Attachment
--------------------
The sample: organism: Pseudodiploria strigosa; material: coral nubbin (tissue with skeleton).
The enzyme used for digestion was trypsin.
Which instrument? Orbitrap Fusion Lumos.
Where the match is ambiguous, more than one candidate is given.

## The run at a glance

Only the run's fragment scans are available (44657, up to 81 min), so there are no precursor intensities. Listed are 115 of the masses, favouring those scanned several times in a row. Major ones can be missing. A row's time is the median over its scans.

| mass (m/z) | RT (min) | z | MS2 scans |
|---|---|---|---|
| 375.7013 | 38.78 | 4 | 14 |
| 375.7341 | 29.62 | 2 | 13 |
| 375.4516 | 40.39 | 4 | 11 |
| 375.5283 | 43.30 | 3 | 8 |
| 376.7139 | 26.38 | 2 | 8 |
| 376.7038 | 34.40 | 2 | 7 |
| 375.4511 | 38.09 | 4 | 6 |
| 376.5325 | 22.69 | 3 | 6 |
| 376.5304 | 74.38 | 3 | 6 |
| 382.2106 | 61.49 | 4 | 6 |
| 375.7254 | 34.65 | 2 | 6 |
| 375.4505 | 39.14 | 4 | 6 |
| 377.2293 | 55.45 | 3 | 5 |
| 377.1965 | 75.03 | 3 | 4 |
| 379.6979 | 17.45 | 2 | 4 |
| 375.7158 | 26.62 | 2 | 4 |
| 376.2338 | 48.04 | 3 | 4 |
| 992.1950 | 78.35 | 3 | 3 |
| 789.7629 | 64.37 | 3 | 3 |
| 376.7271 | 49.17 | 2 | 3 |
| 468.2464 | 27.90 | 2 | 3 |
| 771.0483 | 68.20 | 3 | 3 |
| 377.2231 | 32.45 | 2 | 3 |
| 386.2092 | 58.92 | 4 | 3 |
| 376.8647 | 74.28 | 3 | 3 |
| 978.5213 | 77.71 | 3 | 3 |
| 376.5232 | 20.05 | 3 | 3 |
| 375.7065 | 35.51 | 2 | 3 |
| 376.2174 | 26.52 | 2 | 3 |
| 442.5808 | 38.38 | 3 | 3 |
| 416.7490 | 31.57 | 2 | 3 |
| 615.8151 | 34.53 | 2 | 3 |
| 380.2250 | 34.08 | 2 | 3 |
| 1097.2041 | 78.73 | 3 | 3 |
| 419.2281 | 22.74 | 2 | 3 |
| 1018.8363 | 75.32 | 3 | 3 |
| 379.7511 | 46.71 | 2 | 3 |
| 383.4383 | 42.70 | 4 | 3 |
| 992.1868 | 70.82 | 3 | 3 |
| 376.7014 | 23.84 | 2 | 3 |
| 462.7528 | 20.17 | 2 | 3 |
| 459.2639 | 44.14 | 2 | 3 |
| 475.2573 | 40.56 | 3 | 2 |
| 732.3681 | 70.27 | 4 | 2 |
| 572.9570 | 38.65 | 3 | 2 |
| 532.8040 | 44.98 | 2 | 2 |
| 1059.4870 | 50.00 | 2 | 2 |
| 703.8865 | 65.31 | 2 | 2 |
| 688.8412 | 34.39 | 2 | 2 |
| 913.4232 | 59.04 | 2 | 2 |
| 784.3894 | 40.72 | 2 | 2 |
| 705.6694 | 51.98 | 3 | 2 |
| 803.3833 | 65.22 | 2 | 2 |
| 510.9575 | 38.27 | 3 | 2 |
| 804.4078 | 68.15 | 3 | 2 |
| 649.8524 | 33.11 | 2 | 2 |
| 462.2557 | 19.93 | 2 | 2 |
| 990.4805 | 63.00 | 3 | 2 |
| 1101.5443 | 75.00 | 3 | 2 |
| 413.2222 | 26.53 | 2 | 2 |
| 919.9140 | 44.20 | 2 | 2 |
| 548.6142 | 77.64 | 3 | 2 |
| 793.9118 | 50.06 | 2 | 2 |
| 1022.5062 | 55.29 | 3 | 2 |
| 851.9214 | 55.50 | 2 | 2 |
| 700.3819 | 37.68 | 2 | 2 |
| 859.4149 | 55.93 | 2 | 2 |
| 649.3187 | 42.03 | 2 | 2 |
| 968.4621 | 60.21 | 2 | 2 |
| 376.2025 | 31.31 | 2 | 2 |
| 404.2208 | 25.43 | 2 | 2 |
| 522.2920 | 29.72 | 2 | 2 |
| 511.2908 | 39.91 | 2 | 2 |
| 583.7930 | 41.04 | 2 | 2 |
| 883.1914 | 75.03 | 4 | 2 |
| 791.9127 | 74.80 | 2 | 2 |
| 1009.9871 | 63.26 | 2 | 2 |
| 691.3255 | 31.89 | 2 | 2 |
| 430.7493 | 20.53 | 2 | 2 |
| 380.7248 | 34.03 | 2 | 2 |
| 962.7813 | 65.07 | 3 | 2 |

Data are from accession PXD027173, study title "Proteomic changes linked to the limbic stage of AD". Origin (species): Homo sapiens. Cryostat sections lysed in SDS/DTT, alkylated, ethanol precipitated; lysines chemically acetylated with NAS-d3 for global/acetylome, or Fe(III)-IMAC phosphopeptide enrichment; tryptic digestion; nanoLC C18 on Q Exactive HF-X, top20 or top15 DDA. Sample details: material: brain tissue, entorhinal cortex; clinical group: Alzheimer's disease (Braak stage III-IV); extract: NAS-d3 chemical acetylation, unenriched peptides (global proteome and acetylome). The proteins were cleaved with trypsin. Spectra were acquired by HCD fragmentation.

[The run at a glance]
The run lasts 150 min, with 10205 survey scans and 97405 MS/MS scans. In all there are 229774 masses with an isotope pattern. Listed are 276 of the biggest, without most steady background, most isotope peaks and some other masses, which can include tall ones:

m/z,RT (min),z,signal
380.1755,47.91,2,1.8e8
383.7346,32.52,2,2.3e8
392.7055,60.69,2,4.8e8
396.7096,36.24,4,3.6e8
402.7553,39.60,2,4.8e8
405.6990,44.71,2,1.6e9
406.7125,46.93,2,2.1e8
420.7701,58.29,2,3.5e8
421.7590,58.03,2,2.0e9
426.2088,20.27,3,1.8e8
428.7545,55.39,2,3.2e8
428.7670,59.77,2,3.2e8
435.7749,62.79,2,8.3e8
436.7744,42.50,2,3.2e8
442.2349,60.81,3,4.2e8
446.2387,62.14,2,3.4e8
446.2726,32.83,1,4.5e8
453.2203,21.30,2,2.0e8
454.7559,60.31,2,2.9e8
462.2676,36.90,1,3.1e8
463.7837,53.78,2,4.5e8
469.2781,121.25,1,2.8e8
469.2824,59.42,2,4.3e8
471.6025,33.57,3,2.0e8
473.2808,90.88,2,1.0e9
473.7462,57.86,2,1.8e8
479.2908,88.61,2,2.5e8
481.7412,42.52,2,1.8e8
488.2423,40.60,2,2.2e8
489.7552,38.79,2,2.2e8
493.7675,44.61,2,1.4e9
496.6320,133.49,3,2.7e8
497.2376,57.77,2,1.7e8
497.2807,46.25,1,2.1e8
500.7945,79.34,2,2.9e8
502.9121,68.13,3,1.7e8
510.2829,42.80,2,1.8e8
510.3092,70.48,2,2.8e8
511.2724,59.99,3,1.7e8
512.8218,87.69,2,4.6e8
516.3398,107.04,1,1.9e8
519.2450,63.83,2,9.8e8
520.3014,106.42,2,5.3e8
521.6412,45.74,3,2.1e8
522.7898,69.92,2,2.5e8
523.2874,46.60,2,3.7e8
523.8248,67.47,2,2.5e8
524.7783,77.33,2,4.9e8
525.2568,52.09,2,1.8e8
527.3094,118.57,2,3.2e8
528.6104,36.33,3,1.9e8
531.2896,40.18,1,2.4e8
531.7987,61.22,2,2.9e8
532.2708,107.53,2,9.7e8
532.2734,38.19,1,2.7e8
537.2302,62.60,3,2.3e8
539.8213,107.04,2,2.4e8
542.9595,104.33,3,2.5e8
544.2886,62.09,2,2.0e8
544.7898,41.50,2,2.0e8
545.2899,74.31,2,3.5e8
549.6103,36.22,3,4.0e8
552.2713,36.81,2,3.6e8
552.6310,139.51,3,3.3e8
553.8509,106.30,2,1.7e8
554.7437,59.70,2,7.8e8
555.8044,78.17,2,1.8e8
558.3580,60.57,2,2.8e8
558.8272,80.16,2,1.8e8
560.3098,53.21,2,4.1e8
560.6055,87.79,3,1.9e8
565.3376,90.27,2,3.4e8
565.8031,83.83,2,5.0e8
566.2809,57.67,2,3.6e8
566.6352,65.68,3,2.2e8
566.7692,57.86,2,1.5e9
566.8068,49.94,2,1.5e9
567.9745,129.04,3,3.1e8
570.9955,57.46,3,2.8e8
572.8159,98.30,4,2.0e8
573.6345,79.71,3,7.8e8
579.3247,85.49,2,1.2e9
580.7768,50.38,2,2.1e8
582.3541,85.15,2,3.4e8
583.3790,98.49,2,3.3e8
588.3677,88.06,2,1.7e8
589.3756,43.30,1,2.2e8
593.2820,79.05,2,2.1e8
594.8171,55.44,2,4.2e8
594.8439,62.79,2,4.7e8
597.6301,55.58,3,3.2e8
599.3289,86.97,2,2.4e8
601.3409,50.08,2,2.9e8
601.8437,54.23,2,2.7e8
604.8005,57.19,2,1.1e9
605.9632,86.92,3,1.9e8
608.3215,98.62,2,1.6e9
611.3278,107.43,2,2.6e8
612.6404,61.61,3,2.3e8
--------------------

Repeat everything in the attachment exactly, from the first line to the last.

The sample: organism: Pseudodiploria strigosa; material: coral nubbin (tissue with skeleton).
The enzyme used for digestion was trypsin.
Which instrument? Orbitrap Fusion Lumos.
Where the match is ambiguous, more than one candidate is given.

## The run at a glance

Only the run's fragment scans are available (44657, up to 81 min), so there are no precursor intensities. Listed are 115 of the masses, favouring those scanned several times in a row. Major ones can be missing. A row's time is the median over its scans.

| mass (m/z) | RT (min) | z | MS2 scans |
|---|---|---|---|
| 375.7013 | 38.78 | 4 | 14 |
| 375.7341 | 29.62 | 2 | 13 |
| 375.4516 | 40.39 | 4 | 11 |
| 375.5283 | 43.30 | 3 | 8 |
| 376.7139 | 26.38 | 2 | 8 |
| 376.7038 | 34.40 | 2 | 7 |
| 375.4511 | 38.09 | 4 | 6 |
| 376.5325 | 22.69 | 3 | 6 |
| 376.5304 | 74.38 | 3 | 6 |
| 382.2106 | 61.49 | 4 | 6 |
| 375.7254 | 34.65 | 2 | 6 |
| 375.4505 | 39.14 | 4 | 6 |
| 377.2293 | 55.45 | 3 | 5 |
| 377.1965 | 75.03 | 3 | 4 |
| 379.6979 | 17.45 | 2 | 4 |
| 375.7158 | 26.62 | 2 | 4 |
| 376.2338 | 48.04 | 3 | 4 |
| 992.1950 | 78.35 | 3 | 3 |
| 789.7629 | 64.37 | 3 | 3 |
| 376.7271 | 49.17 | 2 | 3 |
| 468.2464 | 27.90 | 2 | 3 |
| 771.0483 | 68.20 | 3 | 3 |
| 377.2231 | 32.45 | 2 | 3 |
| 386.2092 | 58.92 | 4 | 3 |
| 376.8647 | 74.28 | 3 | 3 |
| 978.5213 | 77.71 | 3 | 3 |
| 376.5232 | 20.05 | 3 | 3 |
| 375.7065 | 35.51 | 2 | 3 |
| 376.2174 | 26.52 | 2 | 3 |
| 442.5808 | 38.38 | 3 | 3 |
| 416.7490 | 31.57 | 2 | 3 |
| 615.8151 | 34.53 | 2 | 3 |
| 380.2250 | 34.08 | 2 | 3 |
| 1097.2041 | 78.73 | 3 | 3 |
| 419.2281 | 22.74 | 2 | 3 |
| 1018.8363 | 75.32 | 3 | 3 |
| 379.7511 | 46.71 | 2 | 3 |
| 383.4383 | 42.70 | 4 | 3 |
| 992.1868 | 70.82 | 3 | 3 |
| 376.7014 | 23.84 | 2 | 3 |
| 462.7528 | 20.17 | 2 | 3 |
| 459.2639 | 44.14 | 2 | 3 |
| 475.2573 | 40.56 | 3 | 2 |
| 732.3681 | 70.27 | 4 | 2 |
| 572.9570 | 38.65 | 3 | 2 |
| 532.8040 | 44.98 | 2 | 2 |
| 1059.4870 | 50.00 | 2 | 2 |
| 703.8865 | 65.31 | 2 | 2 |
| 688.8412 | 34.39 | 2 | 2 |
| 913.4232 | 59.04 | 2 | 2 |
| 784.3894 | 40.72 | 2 | 2 |
| 705.6694 | 51.98 | 3 | 2 |
| 803.3833 | 65.22 | 2 | 2 |
| 510.9575 | 38.27 | 3 | 2 |
| 804.4078 | 68.15 | 3 | 2 |
| 649.8524 | 33.11 | 2 | 2 |
| 462.2557 | 19.93 | 2 | 2 |
| 990.4805 | 63.00 | 3 | 2 |
| 1101.5443 | 75.00 | 3 | 2 |
| 413.2222 | 26.53 | 2 | 2 |
| 919.9140 | 44.20 | 2 | 2 |
| 548.6142 | 77.64 | 3 | 2 |
| 793.9118 | 50.06 | 2 | 2 |
| 1022.5062 | 55.29 | 3 | 2 |
| 851.9214 | 55.50 | 2 | 2 |
| 700.3819 | 37.68 | 2 | 2 |
| 859.4149 | 55.93 | 2 | 2 |
| 649.3187 | 42.03 | 2 | 2 |
| 968.4621 | 60.21 | 2 | 2 |
| 376.2025 | 31.31 | 2 | 2 |
| 404.2208 | 25.43 | 2 | 2 |
| 522.2920 | 29.72 | 2 | 2 |
| 511.2908 | 39.91 | 2 | 2 |
| 583.7930 | 41.04 | 2 | 2 |
| 883.1914 | 75.03 | 4 | 2 |
| 791.9127 | 74.80 | 2 | 2 |
| 1009.9871 | 63.26 | 2 | 2 |
| 691.3255 | 31.89 | 2 | 2 |
| 430.7493 | 20.53 | 2 | 2 |
| 380.7248 | 34.03 | 2 | 2 |
| 962.7813 | 65.07 | 3 | 2 |

Data are from accession PXD027173, study title "Proteomic changes linked to the limbic stage of AD". Origin (species): Homo sapiens. Cryostat sections lysed in SDS/DTT, alkylated, ethanol precipitated; lysines chemically acetylated with NAS-d3 for global/acetylome, or Fe(III)-IMAC phosphopeptide enrichment; tryptic digestion; nanoLC C18 on Q Exactive HF-X, top20 or top15 DDA. Sample details: material: brain tissue, entorhinal cortex; clinical group: Alzheimer's disease (Braak stage III-IV); extract: NAS-d3 chemical acetylation, unenriched peptides (global proteome and acetylome). The proteins were cleaved with trypsin. Spectra were acquired by HCD fragmentation.

[The run at a glance]
The run lasts 150 min, with 10205 survey scans and 97405 MS/MS scans. In all there are 229774 masses with an isotope pattern. Listed are 276 of the biggest, without most steady background, most isotope peaks and some other masses, which can include tall ones:

m/z,RT (min),z,signal
380.1755,47.91,2,1.8e8
383.7346,32.52,2,2.3e8
392.7055,60.69,2,4.8e8
396.7096,36.24,4,3.6e8
402.7553,39.60,2,4.8e8
405.6990,44.71,2,1.6e9
406.7125,46.93,2,2.1e8
420.7701,58.29,2,3.5e8
421.7590,58.03,2,2.0e9
426.2088,20.27,3,1.8e8
428.7545,55.39,2,3.2e8
428.7670,59.77,2,3.2e8
435.7749,62.79,2,8.3e8
436.7744,42.50,2,3.2e8
442.2349,60.81,3,4.2e8
446.2387,62.14,2,3.4e8
446.2726,32.83,1,4.5e8
453.2203,21.30,2,2.0e8
454.7559,60.31,2,2.9e8
462.2676,36.90,1,3.1e8
463.7837,53.78,2,4.5e8
469.2781,121.25,1,2.8e8
469.2824,59.42,2,4.3e8
471.6025,33.57,3,2.0e8
473.2808,90.88,2,1.0e9
473.7462,57.86,2,1.8e8
479.2908,88.61,2,2.5e8
481.7412,42.52,2,1.8e8
488.2423,40.60,2,2.2e8
489.7552,38.79,2,2.2e8
493.7675,44.61,2,1.4e9
496.6320,133.49,3,2.7e8
497.2376,57.77,2,1.7e8
497.2807,46.25,1,2.1e8
500.7945,79.34,2,2.9e8
502.9121,68.13,3,1.7e8
510.2829,42.80,2,1.8e8
510.3092,70.48,2,2.8e8
511.2724,59.99,3,1.7e8
512.8218,87.69,2,4.6e8
516.3398,107.04,1,1.9e8
519.2450,63.83,2,9.8e8
520.3014,106.42,2,5.3e8
521.6412,45.74,3,2.1e8
522.7898,69.92,2,2.5e8
523.2874,46.60,2,3.7e8
523.8248,67.47,2,2.5e8
524.7783,77.33,2,4.9e8
525.2568,52.09,2,1.8e8
527.3094,118.57,2,3.2e8
528.6104,36.33,3,1.9e8
531.2896,40.18,1,2.4e8
531.7987,61.22,2,2.9e8
532.2708,107.53,2,9.7e8
532.2734,38.19,1,2.7e8
537.2302,62.60,3,2.3e8
539.8213,107.04,2,2.4e8
542.9595,104.33,3,2.5e8
544.2886,62.09,2,2.0e8
544.7898,41.50,2,2.0e8
545.2899,74.31,2,3.5e8
549.6103,36.22,3,4.0e8
552.2713,36.81,2,3.6e8
552.6310,139.51,3,3.3e8
553.8509,106.30,2,1.7e8
554.7437,59.70,2,7.8e8
555.8044,78.17,2,1.8e8
558.3580,60.57,2,2.8e8
558.8272,80.16,2,1.8e8
560.3098,53.21,2,4.1e8
560.6055,87.79,3,1.9e8
565.3376,90.27,2,3.4e8
565.8031,83.83,2,5.0e8
566.2809,57.67,2,3.6e8
566.6352,65.68,3,2.2e8
566.7692,57.86,2,1.5e9
566.8068,49.94,2,1.5e9
567.9745,129.04,3,3.1e8
570.9955,57.46,3,2.8e8
572.8159,98.30,4,2.0e8
573.6345,79.71,3,7.8e8
579.3247,85.49,2,1.2e9
580.7768,50.38,2,2.1e8
582.3541,85.15,2,3.4e8
583.3790,98.49,2,3.3e8
588.3677,88.06,2,1.7e8
589.3756,43.30,1,2.2e8
593.2820,79.05,2,2.1e8
594.8171,55.44,2,4.2e8
594.8439,62.79,2,4.7e8
597.6301,55.58,3,3.2e8
599.3289,86.97,2,2.4e8
601.3409,50.08,2,2.9e8
601.8437,54.23,2,2.7e8
604.8005,57.19,2,1.1e9
605.9632,86.92,3,1.9e8
608.3215,98.62,2,1.6e9
611.3278,107.43,2,2.6e8
612.6404,61.61,3,2.3e8